Wednesday , 17 October 2018


Tag Archives: interest rate derivatives

Bonds Getting Slaughtered, Interest Rates to Rise Dramatically, Economic Bubbles to Implode

What does it look like when a 30 year bull market ends abruptly? What happens when bond yields start doing things that they haven't done in 50 years? If your answer to those questions involves the word "slaughter", you are probably on the right track. Right now, bonds are being absolutely slaughtered, and this is only just the beginning. So why should the average American care about this?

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5 Ways to Protect and Grow Your Portfolio During the Current Sell-off

As investors we crave a specific plan of attack for every conceivable market scenario so here are five alternative courses of action (other than cash) to consider in the current market. (Yes, it’s possible to put the market volatility to work for us.) So writes Louis Basenese (www.wallstreetdaily.com) in edited excerpts from his original article* entitled The Five Smartest Responses to the Stock Market …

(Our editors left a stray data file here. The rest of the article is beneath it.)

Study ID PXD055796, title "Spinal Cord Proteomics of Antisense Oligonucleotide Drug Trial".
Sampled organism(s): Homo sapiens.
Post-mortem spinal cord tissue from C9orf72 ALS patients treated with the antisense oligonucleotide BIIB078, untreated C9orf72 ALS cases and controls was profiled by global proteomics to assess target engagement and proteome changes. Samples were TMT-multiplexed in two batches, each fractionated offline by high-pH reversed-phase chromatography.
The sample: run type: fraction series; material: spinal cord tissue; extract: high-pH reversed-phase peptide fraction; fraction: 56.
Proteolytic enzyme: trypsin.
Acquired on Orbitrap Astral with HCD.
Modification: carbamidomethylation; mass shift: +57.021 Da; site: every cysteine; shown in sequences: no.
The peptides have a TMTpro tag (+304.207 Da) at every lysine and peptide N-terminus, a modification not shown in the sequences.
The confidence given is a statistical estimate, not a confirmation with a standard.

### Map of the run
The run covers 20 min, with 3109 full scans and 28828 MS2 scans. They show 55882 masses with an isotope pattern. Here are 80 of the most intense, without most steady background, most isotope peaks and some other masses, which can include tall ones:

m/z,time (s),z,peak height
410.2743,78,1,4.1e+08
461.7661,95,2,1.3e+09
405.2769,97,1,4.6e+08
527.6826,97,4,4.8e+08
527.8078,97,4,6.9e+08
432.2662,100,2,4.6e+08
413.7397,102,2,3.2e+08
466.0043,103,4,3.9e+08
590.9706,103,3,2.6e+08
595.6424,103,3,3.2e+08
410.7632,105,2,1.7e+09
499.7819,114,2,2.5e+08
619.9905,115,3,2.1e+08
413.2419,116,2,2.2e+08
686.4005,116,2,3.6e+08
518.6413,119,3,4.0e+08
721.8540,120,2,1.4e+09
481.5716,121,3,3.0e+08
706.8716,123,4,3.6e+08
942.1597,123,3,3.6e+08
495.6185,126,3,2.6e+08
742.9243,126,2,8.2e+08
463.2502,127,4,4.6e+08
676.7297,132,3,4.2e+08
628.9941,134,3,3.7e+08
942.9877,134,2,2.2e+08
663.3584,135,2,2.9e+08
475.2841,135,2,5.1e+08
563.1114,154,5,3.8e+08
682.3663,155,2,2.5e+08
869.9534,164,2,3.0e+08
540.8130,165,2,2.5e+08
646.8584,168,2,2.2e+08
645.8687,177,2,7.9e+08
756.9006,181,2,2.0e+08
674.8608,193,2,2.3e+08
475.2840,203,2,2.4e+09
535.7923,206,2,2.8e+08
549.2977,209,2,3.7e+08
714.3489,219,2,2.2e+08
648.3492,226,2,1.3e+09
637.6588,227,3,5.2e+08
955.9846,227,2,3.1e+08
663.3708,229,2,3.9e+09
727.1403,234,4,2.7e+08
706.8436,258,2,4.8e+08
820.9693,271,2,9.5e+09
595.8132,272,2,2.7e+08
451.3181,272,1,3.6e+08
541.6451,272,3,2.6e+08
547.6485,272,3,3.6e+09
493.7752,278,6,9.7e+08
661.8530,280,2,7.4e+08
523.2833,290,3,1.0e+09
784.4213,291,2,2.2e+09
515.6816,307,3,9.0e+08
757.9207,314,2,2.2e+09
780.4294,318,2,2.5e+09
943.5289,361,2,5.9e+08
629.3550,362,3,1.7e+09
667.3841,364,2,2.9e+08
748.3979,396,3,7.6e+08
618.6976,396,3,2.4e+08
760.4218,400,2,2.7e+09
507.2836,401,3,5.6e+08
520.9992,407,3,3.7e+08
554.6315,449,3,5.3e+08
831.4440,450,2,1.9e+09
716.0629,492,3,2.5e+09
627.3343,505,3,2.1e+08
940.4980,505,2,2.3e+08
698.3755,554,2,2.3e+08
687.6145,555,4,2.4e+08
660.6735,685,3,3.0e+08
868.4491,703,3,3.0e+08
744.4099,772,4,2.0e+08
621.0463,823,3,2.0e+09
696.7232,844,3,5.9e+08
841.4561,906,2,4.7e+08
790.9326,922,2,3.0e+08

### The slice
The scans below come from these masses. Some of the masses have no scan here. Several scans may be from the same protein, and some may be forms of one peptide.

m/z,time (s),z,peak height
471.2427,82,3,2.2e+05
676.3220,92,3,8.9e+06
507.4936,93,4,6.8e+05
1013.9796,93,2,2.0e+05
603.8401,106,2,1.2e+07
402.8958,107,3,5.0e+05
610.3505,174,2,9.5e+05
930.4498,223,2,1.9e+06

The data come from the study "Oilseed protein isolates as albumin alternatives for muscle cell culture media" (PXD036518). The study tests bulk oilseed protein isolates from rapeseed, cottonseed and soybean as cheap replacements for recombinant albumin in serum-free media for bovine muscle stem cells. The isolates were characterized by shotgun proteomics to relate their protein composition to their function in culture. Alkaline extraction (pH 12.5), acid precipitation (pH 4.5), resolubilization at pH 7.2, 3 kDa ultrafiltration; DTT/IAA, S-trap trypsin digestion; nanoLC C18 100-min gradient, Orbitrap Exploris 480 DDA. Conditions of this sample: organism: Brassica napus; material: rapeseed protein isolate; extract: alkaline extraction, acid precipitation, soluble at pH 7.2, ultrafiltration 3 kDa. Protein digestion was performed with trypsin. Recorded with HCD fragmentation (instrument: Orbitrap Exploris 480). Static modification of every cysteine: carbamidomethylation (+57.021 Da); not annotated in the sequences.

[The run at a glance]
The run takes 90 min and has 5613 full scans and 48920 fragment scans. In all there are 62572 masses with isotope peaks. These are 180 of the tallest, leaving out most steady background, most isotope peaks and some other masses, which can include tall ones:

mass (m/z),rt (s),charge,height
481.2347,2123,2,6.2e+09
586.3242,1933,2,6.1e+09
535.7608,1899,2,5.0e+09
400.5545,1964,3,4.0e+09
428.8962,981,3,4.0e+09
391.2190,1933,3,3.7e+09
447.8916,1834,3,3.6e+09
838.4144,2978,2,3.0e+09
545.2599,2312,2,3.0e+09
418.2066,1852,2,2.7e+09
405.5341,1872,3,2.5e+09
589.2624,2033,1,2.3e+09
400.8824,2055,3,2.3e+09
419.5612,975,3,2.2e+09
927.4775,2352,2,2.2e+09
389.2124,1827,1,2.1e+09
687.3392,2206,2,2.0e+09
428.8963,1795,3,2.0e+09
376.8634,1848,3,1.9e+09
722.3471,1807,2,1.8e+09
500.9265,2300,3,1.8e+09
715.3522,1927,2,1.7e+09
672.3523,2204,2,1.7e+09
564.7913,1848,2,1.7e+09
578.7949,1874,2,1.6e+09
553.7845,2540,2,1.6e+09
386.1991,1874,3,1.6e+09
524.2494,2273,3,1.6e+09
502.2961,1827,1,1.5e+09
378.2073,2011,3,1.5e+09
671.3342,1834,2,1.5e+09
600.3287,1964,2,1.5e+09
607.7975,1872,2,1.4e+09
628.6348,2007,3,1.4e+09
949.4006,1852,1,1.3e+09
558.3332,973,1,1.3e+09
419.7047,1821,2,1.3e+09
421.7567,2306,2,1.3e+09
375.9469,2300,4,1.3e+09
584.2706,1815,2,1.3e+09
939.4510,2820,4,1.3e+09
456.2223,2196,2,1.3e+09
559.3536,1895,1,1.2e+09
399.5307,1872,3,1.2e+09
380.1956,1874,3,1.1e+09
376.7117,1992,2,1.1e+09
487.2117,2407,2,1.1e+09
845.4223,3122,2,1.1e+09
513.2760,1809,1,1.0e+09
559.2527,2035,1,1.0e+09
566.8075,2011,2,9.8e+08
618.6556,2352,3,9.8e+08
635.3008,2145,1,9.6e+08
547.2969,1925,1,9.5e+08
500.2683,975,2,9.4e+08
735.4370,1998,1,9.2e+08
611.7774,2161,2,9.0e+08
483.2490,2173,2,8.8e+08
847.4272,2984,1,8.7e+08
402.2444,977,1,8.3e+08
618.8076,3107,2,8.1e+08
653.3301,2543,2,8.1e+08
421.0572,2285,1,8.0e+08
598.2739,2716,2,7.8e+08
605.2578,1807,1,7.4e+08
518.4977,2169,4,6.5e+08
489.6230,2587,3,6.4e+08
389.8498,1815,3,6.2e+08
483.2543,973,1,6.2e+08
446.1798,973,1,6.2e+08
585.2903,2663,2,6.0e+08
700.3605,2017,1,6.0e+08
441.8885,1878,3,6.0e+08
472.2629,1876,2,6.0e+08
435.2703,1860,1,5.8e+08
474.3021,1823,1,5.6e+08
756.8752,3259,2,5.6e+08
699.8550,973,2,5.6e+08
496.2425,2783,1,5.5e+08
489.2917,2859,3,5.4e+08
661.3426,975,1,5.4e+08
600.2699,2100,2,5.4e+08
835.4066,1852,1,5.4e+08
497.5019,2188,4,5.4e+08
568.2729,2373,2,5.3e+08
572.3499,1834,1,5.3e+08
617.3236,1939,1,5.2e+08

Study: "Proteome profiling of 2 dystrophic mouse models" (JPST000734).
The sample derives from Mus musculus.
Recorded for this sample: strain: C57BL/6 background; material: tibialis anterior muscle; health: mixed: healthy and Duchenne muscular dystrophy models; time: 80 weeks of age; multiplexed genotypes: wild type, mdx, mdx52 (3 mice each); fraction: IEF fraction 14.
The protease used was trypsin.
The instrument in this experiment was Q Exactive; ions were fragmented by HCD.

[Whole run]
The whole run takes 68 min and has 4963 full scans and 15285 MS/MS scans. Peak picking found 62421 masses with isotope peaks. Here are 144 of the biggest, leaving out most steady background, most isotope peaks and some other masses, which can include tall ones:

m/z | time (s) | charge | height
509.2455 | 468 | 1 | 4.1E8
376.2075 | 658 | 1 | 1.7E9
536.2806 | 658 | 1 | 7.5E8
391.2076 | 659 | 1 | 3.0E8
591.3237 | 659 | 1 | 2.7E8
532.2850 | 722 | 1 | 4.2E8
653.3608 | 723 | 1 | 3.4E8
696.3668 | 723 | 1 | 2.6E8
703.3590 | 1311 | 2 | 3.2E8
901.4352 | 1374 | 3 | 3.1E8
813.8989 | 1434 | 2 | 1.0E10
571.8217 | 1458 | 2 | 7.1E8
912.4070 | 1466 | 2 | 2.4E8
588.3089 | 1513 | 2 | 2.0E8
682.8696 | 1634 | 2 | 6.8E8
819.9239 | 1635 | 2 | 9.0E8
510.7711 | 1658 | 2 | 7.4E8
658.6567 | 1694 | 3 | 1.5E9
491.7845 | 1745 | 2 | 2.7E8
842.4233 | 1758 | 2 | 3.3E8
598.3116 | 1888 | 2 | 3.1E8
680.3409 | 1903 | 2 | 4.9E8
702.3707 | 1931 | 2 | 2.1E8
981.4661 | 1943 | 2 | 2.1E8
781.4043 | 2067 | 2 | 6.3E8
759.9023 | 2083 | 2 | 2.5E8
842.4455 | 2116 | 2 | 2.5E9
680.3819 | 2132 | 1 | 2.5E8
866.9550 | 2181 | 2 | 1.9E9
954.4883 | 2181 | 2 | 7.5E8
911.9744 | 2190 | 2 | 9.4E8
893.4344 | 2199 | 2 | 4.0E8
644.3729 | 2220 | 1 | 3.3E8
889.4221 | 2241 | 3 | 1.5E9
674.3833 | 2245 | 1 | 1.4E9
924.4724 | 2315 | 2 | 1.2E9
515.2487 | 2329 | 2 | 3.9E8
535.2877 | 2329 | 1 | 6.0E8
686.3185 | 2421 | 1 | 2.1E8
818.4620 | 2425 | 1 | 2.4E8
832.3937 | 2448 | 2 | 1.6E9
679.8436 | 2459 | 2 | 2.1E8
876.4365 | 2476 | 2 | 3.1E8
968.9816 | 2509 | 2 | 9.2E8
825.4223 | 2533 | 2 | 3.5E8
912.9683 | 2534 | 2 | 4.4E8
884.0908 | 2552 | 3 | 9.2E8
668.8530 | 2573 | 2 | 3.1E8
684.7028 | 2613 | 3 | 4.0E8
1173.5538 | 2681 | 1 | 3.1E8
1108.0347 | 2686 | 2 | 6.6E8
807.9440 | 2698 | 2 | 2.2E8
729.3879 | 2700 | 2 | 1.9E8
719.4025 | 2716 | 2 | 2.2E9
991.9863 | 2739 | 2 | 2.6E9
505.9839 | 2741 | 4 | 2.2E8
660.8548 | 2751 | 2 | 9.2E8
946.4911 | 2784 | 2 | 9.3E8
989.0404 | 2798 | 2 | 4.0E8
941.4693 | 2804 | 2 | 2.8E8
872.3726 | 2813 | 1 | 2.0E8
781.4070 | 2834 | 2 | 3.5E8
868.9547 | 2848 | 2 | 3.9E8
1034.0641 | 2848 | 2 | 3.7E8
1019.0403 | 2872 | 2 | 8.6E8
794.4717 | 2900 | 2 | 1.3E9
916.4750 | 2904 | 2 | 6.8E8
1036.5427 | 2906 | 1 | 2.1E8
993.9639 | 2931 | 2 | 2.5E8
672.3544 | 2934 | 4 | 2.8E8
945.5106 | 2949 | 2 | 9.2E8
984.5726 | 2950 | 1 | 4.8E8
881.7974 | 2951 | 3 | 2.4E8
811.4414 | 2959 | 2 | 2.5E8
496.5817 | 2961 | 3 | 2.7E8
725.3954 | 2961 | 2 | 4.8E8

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Derivatives: Their Origin, Evolvement and Eventual Corruption (Got Gold!)

The term “derivative” has become a dirty, if not evil word. So much of what ails our global financial system has been laid-at-the-feet of this misunderstood, mischaracterized term – derivatives. The purpose of this paper is to outline the origin, growth and ultimately the corruption of the derivatives market – and explain how something originally designed to provide economic utility has morphed into a tool of abusive, manipulative economic tyranny. Words: 3355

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How to Invest with Spectre of Rising Interest Rates on Horizon

With the global economy growing, with federal deficits exploding, and with central banks printing money like there’s no tomorrow, there can be little doubt that rising markets will also bring rising interest rates. Who gets hurt when interest rates rise? The answer is all borrowers with debts coming due because they must pay more to roll them over and all lenders who have extended medium- or long-term credit at fixed rates because they suffer an immediate loss in the market value of their loans. Words: 928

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